In my text book, it says that time complexity of insertion sort is big theta n^2. I couldn't understand that since insertion sort's best case is big O n. I know big theta is lower and upper bound both. So is it correct that time complexity of insertion sort is big O n^2 not big theta n^2? Sorry to my poor english thx.

You have to be careful when talking about "the" time complexity of a piece of code, because there isn't one single time complexity you can point at. A piece of code can have a *best-case* time complexity, a *worst-case* time complexity, an *average-case* time complexity, etc., and they don't have to all be the same.

Saying that "insertion sort is Θ(n^{2})" is a bit sloppy because it's not *insertion sort itself* that's Θ(n^{2}), but rather its worst-case runtime. Typically, if you say that a piece of code is O(f(n)), you're saying that its runtime is O(f(n)), and usually that implies that you're talking about the worst-case runtime.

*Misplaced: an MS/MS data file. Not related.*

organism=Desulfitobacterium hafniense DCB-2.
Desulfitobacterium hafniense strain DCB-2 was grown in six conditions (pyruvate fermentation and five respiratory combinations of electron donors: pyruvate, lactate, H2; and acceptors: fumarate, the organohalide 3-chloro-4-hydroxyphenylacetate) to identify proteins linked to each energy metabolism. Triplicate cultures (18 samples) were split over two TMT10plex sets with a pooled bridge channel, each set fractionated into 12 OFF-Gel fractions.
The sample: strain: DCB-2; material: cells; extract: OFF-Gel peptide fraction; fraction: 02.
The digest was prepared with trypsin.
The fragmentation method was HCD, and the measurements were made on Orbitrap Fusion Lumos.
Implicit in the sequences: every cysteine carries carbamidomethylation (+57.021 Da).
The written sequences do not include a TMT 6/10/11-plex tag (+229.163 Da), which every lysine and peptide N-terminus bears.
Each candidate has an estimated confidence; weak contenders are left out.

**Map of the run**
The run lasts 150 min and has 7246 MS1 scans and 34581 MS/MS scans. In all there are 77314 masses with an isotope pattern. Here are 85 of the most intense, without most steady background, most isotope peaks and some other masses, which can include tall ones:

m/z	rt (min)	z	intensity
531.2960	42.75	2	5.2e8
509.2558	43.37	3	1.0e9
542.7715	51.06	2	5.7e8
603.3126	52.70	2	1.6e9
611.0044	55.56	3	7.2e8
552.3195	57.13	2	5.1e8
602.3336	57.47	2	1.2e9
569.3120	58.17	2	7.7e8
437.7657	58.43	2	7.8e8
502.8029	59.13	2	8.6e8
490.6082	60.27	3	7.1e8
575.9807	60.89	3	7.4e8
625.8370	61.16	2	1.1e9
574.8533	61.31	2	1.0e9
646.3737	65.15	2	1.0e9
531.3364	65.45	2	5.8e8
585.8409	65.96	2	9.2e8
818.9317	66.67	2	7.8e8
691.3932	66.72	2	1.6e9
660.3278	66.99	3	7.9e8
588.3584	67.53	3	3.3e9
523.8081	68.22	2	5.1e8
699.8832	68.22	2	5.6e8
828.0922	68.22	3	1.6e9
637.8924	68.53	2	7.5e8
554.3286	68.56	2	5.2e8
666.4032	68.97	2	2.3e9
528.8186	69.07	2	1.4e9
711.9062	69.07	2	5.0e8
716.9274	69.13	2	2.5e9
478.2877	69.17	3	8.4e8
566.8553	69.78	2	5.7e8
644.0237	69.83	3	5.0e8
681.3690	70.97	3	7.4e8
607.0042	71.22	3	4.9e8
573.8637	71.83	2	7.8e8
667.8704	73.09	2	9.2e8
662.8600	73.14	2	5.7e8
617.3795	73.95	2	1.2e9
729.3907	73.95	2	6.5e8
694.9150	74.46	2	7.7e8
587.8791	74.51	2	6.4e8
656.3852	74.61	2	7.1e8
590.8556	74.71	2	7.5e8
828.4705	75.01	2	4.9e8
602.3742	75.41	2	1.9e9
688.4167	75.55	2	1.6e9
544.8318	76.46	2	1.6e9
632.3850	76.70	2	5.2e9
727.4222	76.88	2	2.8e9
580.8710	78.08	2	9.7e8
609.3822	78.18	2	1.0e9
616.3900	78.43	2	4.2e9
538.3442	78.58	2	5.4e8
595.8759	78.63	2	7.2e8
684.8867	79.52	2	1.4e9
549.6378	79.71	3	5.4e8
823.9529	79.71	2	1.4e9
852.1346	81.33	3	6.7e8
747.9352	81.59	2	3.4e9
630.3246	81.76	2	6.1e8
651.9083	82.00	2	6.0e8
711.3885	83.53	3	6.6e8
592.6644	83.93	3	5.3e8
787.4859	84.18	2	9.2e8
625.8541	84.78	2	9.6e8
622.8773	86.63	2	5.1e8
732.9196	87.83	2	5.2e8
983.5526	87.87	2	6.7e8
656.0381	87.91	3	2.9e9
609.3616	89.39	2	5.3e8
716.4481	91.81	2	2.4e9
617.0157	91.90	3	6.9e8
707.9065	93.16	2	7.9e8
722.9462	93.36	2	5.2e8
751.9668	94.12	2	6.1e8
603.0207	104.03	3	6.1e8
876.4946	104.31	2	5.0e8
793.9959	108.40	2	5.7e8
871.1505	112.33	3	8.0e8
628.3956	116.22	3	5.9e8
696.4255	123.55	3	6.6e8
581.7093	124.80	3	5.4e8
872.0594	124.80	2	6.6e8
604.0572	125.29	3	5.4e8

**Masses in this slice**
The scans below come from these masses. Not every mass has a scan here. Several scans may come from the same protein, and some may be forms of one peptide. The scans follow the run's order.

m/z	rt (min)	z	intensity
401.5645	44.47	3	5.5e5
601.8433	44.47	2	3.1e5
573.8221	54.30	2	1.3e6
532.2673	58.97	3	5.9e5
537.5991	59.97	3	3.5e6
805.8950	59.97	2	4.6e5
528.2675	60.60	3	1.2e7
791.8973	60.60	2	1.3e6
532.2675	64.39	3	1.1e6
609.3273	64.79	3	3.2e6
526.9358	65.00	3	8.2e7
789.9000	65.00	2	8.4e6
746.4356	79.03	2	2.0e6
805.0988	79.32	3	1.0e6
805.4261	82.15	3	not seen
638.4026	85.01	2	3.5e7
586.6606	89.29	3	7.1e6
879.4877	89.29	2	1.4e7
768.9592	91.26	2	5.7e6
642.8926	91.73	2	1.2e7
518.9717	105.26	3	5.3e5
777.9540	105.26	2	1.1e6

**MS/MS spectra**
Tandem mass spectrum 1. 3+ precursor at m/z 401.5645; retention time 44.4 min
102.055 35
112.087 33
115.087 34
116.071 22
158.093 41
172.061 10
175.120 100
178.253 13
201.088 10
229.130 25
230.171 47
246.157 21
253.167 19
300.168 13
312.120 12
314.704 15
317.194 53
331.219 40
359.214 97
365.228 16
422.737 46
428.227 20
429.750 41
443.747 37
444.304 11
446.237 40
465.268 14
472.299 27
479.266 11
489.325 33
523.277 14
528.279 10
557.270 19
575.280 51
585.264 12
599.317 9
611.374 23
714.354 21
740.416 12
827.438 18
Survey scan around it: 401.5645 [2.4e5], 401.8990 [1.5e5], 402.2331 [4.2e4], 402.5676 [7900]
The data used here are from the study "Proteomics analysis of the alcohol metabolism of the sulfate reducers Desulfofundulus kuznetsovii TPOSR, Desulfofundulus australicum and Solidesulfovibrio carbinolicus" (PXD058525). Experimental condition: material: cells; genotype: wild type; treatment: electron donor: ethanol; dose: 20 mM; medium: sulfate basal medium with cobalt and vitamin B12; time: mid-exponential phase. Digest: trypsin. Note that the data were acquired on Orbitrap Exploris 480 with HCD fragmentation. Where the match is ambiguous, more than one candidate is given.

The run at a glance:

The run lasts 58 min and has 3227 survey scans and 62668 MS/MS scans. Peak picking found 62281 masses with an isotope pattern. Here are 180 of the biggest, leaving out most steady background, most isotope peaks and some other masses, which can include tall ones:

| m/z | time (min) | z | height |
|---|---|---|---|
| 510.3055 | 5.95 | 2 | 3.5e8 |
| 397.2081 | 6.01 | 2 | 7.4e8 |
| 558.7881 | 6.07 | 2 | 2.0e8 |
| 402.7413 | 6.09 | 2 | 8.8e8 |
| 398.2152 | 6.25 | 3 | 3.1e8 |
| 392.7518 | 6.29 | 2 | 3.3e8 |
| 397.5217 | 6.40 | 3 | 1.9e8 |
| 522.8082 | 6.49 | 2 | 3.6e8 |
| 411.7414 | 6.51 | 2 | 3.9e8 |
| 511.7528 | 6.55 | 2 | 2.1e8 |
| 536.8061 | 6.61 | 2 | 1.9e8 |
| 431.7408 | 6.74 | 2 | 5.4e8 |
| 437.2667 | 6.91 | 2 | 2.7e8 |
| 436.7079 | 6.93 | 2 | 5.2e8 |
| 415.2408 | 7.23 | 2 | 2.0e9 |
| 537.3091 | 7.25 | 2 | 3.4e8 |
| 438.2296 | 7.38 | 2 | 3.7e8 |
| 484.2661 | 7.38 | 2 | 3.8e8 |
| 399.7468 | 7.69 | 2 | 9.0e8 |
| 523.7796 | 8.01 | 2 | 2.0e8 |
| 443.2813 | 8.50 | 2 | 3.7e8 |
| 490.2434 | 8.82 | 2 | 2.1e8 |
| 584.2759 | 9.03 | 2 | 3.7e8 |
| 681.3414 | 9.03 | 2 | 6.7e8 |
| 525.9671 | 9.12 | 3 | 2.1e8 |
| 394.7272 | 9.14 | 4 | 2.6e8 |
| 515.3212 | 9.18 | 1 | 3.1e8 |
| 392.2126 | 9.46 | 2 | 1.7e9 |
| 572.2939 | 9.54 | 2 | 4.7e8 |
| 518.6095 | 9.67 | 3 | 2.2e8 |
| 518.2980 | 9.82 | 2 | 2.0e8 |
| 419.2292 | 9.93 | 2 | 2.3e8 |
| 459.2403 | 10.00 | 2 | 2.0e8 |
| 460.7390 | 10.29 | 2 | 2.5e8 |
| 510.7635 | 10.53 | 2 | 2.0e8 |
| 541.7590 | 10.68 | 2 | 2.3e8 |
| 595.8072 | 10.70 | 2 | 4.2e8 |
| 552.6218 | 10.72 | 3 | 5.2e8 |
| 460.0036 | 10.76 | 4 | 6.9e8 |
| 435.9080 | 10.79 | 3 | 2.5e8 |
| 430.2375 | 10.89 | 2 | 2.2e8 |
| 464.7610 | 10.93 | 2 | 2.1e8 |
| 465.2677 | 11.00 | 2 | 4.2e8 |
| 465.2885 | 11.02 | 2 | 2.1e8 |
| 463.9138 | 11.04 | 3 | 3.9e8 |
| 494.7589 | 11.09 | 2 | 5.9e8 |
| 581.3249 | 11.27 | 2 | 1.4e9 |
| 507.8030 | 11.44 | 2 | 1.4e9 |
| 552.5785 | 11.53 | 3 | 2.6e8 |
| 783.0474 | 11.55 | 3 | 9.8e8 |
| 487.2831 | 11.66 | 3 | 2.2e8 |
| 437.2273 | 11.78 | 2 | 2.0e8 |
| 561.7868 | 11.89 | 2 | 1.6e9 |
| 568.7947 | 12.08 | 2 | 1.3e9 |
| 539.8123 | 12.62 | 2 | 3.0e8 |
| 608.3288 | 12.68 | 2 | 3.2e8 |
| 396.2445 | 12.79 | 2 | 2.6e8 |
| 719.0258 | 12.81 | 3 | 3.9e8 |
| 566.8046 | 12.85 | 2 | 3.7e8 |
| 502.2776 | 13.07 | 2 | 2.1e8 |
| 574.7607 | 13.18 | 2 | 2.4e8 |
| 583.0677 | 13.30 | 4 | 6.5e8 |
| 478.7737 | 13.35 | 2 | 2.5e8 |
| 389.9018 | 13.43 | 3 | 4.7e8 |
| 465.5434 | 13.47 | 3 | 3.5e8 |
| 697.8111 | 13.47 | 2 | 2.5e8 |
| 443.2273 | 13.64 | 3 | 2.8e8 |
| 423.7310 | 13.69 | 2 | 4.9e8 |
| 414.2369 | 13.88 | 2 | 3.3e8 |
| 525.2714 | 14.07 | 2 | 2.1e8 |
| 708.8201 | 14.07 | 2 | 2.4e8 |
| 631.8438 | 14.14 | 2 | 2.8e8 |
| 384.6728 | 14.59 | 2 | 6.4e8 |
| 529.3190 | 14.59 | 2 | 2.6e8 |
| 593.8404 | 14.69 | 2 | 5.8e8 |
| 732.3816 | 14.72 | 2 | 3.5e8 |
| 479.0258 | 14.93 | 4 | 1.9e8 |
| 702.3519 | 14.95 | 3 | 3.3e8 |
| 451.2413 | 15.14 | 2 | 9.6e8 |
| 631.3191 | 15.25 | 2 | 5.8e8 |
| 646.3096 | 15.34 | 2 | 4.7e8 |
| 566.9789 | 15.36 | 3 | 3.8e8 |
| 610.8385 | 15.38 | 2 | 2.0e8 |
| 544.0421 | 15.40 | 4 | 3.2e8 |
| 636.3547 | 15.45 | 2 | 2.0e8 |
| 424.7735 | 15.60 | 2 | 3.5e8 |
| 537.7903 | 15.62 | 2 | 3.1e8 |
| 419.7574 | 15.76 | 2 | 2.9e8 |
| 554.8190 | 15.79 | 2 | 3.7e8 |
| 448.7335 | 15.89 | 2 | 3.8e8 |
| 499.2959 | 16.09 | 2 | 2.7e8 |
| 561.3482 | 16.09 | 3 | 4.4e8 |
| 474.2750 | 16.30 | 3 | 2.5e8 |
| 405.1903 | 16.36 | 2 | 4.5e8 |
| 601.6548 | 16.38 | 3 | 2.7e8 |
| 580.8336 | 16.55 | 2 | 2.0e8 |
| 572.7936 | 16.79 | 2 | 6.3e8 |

It's true that the best-case runtime of insertion sort is Θ(n), which happens when the input is already sorted. The worst-case runtime is Θ(n^{2}), which happens on a reverse-sorted list. Assuming the input is a random permutation of n elements, the average-case runtime is also Θ(n^{2}). Those more precise statements are probably better to make than "insertion sort is O(n)" or "insertion sort is Θ(n^{2})," since they capture more about the runtime of insertion sort.

Do note that just using O, Θ, or Ω doesn't automatically mean that you're talking about best/worst/average case complexity. You can use Θ notation to talk about a best-case, worst-case, or average-case runtime, for example.

When generally speaking of '*the time complexity of an algorithm*' one usually speaks of **all types of inputs**, not restricted to e.g. **worse-case** or **best-case** scenarios.

In this general case, for all types of inputs, one case (the worst-case) is enough to determine the complexity class to be the *worse class*.

So it does not help that the best-case here yields `Θ(n)`

when we speak of the time complexity for **all inputs**.

However you can also analyze an algorithm **explicitly** for a specific scenario, e.g. only for the best-case or worst-case and so on. Then you **restrict the algorithm** and only allow such types of input.

*O* vs. *Θ* isn't worst-case vs. all cases; it's the difference between `<=`

and `=`

.

For example the algorithm *Merge sort* is O(n^2), but it's not Θ(n^2) because it's faster than that.

Average case is often as bad as worst case asymptotically and the worst case for insertion sort is n^2. CLRS has a very good theory on finding worst case for insertion sort